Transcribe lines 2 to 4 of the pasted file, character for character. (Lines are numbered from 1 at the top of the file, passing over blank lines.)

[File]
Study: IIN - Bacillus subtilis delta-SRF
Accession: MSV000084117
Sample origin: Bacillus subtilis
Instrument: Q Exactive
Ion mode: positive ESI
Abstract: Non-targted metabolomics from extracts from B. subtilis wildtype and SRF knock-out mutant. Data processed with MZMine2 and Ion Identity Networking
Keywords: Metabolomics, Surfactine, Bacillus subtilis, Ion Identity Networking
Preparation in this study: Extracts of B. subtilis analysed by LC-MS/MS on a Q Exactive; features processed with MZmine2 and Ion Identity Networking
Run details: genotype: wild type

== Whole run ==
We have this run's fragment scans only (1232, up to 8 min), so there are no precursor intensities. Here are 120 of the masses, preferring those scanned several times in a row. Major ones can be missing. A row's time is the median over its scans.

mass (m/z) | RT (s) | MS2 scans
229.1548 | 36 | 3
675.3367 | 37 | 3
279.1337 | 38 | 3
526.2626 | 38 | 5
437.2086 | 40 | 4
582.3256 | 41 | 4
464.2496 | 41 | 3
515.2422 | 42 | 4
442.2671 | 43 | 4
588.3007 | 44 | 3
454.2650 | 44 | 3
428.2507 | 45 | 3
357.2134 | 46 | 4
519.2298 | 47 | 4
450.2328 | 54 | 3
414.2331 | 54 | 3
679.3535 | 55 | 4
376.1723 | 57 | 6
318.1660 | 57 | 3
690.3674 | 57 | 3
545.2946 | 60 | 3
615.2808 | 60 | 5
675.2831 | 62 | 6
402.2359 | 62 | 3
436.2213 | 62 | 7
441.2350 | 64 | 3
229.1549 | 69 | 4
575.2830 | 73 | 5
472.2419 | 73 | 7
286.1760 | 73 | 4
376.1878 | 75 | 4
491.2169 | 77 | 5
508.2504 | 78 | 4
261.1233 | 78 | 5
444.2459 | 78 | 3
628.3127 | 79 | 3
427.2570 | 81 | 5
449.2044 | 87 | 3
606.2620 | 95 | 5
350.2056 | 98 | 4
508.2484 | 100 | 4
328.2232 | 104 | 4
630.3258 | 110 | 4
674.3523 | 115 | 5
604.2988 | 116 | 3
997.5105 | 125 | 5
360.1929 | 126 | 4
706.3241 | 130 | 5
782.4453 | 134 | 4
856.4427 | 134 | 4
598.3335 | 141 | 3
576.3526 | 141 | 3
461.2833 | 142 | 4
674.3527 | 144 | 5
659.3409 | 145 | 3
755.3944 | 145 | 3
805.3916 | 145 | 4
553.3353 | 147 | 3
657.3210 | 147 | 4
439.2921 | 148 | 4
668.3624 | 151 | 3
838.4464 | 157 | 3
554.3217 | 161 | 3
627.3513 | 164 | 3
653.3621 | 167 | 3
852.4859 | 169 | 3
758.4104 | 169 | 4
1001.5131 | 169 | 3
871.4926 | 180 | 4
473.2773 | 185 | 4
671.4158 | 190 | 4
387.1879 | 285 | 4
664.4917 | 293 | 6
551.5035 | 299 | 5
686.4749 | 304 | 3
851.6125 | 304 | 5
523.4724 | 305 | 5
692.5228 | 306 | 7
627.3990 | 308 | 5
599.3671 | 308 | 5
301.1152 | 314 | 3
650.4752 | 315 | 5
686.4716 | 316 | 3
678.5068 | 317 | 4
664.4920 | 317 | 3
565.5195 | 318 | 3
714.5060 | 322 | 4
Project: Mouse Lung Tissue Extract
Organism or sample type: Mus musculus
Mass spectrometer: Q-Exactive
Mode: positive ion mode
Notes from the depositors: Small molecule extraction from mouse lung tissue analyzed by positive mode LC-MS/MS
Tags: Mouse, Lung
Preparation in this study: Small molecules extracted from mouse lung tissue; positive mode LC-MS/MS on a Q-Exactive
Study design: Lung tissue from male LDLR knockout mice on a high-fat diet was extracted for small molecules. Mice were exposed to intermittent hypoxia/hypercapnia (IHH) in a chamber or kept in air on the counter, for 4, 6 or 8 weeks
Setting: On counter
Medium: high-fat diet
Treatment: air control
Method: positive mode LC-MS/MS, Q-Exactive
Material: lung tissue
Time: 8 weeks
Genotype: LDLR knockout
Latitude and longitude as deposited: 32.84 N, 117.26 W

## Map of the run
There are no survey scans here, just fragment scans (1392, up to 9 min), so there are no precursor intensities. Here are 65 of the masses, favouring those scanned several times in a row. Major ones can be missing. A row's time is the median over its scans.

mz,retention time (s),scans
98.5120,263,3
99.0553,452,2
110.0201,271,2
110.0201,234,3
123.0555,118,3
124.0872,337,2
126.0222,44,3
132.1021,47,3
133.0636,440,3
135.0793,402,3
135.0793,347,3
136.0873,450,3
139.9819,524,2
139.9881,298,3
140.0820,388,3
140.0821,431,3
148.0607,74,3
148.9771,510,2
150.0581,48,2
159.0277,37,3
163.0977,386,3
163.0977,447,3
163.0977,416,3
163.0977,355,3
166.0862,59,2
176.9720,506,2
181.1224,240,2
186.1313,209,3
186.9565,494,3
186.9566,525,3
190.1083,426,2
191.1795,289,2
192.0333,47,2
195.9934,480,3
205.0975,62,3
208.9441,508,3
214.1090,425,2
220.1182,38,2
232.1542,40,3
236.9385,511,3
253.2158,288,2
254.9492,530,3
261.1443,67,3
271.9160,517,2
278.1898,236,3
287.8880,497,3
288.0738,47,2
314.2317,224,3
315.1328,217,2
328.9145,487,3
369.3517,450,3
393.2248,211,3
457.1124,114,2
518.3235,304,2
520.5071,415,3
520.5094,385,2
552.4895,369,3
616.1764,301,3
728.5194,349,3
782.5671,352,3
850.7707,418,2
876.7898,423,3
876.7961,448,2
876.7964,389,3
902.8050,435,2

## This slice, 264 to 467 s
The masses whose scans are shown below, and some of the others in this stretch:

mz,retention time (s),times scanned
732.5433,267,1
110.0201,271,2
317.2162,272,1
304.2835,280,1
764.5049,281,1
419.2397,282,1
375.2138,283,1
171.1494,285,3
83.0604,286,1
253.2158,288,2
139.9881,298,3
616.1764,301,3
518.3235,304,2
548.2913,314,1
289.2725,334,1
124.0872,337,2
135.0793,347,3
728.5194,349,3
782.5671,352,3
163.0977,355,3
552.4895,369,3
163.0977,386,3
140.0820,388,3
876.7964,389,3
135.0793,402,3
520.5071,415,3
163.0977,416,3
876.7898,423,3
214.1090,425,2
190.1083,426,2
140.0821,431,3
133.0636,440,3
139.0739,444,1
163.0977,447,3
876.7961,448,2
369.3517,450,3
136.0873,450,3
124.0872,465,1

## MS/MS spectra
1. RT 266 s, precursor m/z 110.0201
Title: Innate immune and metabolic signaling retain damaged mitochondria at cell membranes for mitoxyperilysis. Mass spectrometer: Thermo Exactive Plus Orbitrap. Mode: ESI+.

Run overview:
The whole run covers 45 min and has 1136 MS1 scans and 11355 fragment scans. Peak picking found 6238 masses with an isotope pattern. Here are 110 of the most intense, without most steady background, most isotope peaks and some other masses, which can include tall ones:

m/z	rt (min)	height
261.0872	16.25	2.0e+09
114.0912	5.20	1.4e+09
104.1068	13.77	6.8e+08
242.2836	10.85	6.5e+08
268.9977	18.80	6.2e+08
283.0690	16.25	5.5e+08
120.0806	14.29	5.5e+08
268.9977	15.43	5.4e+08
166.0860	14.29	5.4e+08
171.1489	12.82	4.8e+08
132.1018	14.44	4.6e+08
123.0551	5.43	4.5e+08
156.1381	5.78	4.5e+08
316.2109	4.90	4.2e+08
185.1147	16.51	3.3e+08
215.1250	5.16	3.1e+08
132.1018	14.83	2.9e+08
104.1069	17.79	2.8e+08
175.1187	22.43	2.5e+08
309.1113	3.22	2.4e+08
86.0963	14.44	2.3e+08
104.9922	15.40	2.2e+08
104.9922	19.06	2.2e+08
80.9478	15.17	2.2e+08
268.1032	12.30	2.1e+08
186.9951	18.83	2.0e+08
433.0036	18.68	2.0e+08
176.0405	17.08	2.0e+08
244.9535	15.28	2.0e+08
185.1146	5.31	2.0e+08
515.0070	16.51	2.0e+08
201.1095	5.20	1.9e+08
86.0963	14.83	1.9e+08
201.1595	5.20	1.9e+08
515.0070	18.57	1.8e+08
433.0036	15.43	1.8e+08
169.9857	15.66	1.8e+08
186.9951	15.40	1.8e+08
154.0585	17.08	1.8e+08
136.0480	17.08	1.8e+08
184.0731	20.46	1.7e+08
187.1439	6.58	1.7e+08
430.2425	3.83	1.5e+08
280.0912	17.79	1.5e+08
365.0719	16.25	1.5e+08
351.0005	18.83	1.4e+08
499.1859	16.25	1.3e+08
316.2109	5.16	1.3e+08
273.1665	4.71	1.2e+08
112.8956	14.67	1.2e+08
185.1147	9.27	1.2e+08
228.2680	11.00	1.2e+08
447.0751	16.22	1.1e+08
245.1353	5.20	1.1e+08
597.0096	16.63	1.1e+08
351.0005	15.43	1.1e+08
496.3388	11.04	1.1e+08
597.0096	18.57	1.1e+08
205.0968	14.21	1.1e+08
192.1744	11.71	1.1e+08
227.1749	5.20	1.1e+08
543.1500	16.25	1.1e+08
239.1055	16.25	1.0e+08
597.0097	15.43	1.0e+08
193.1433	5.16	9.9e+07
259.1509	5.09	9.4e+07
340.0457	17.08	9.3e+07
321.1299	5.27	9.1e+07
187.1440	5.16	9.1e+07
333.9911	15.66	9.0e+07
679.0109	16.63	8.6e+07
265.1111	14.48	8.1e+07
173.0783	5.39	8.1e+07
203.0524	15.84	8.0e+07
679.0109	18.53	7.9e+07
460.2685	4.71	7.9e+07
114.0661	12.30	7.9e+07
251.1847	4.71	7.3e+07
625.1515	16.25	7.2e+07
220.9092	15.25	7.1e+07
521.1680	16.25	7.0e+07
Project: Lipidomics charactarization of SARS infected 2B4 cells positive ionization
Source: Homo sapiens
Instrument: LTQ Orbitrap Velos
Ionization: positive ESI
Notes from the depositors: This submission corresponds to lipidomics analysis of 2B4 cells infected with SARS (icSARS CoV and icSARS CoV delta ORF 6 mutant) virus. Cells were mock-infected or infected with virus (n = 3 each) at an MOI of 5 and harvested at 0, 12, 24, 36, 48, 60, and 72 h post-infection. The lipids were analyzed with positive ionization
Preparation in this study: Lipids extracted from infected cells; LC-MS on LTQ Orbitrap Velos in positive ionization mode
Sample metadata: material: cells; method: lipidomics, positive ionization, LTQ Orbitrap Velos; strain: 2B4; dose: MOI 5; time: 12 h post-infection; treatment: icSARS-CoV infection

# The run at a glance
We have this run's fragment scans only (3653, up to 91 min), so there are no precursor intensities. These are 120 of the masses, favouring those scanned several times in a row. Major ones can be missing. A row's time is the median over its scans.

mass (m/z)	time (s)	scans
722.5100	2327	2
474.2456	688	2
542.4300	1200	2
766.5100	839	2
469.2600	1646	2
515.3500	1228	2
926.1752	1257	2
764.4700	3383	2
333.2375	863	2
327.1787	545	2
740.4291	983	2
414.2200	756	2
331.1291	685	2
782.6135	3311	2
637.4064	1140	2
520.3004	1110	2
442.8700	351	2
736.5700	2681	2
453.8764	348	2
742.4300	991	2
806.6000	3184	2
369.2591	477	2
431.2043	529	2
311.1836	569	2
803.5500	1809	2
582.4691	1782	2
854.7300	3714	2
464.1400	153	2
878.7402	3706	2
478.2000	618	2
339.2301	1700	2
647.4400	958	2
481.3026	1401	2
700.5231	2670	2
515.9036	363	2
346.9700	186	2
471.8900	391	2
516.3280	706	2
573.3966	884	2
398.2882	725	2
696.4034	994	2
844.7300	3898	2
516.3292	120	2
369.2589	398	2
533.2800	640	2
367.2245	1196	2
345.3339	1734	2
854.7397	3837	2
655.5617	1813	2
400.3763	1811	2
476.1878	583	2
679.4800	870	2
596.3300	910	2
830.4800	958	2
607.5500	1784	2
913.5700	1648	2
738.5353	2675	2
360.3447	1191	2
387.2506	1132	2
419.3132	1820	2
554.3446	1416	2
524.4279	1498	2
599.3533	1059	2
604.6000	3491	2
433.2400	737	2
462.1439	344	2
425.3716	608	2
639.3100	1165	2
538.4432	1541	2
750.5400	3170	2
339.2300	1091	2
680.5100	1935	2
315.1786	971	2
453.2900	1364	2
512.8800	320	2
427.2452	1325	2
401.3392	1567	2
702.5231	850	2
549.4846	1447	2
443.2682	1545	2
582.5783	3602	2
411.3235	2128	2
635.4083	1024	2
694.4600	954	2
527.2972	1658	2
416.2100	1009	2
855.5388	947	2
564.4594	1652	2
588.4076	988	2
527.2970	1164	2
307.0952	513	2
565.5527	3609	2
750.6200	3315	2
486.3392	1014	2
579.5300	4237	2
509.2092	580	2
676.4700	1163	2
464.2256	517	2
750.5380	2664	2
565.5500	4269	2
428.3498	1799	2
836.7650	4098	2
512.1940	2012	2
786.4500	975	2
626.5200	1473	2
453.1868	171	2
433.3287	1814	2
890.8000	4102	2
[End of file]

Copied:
Accession: MSV000084117
Sample origin: Bacillus subtilis
Instrument: Q Exactive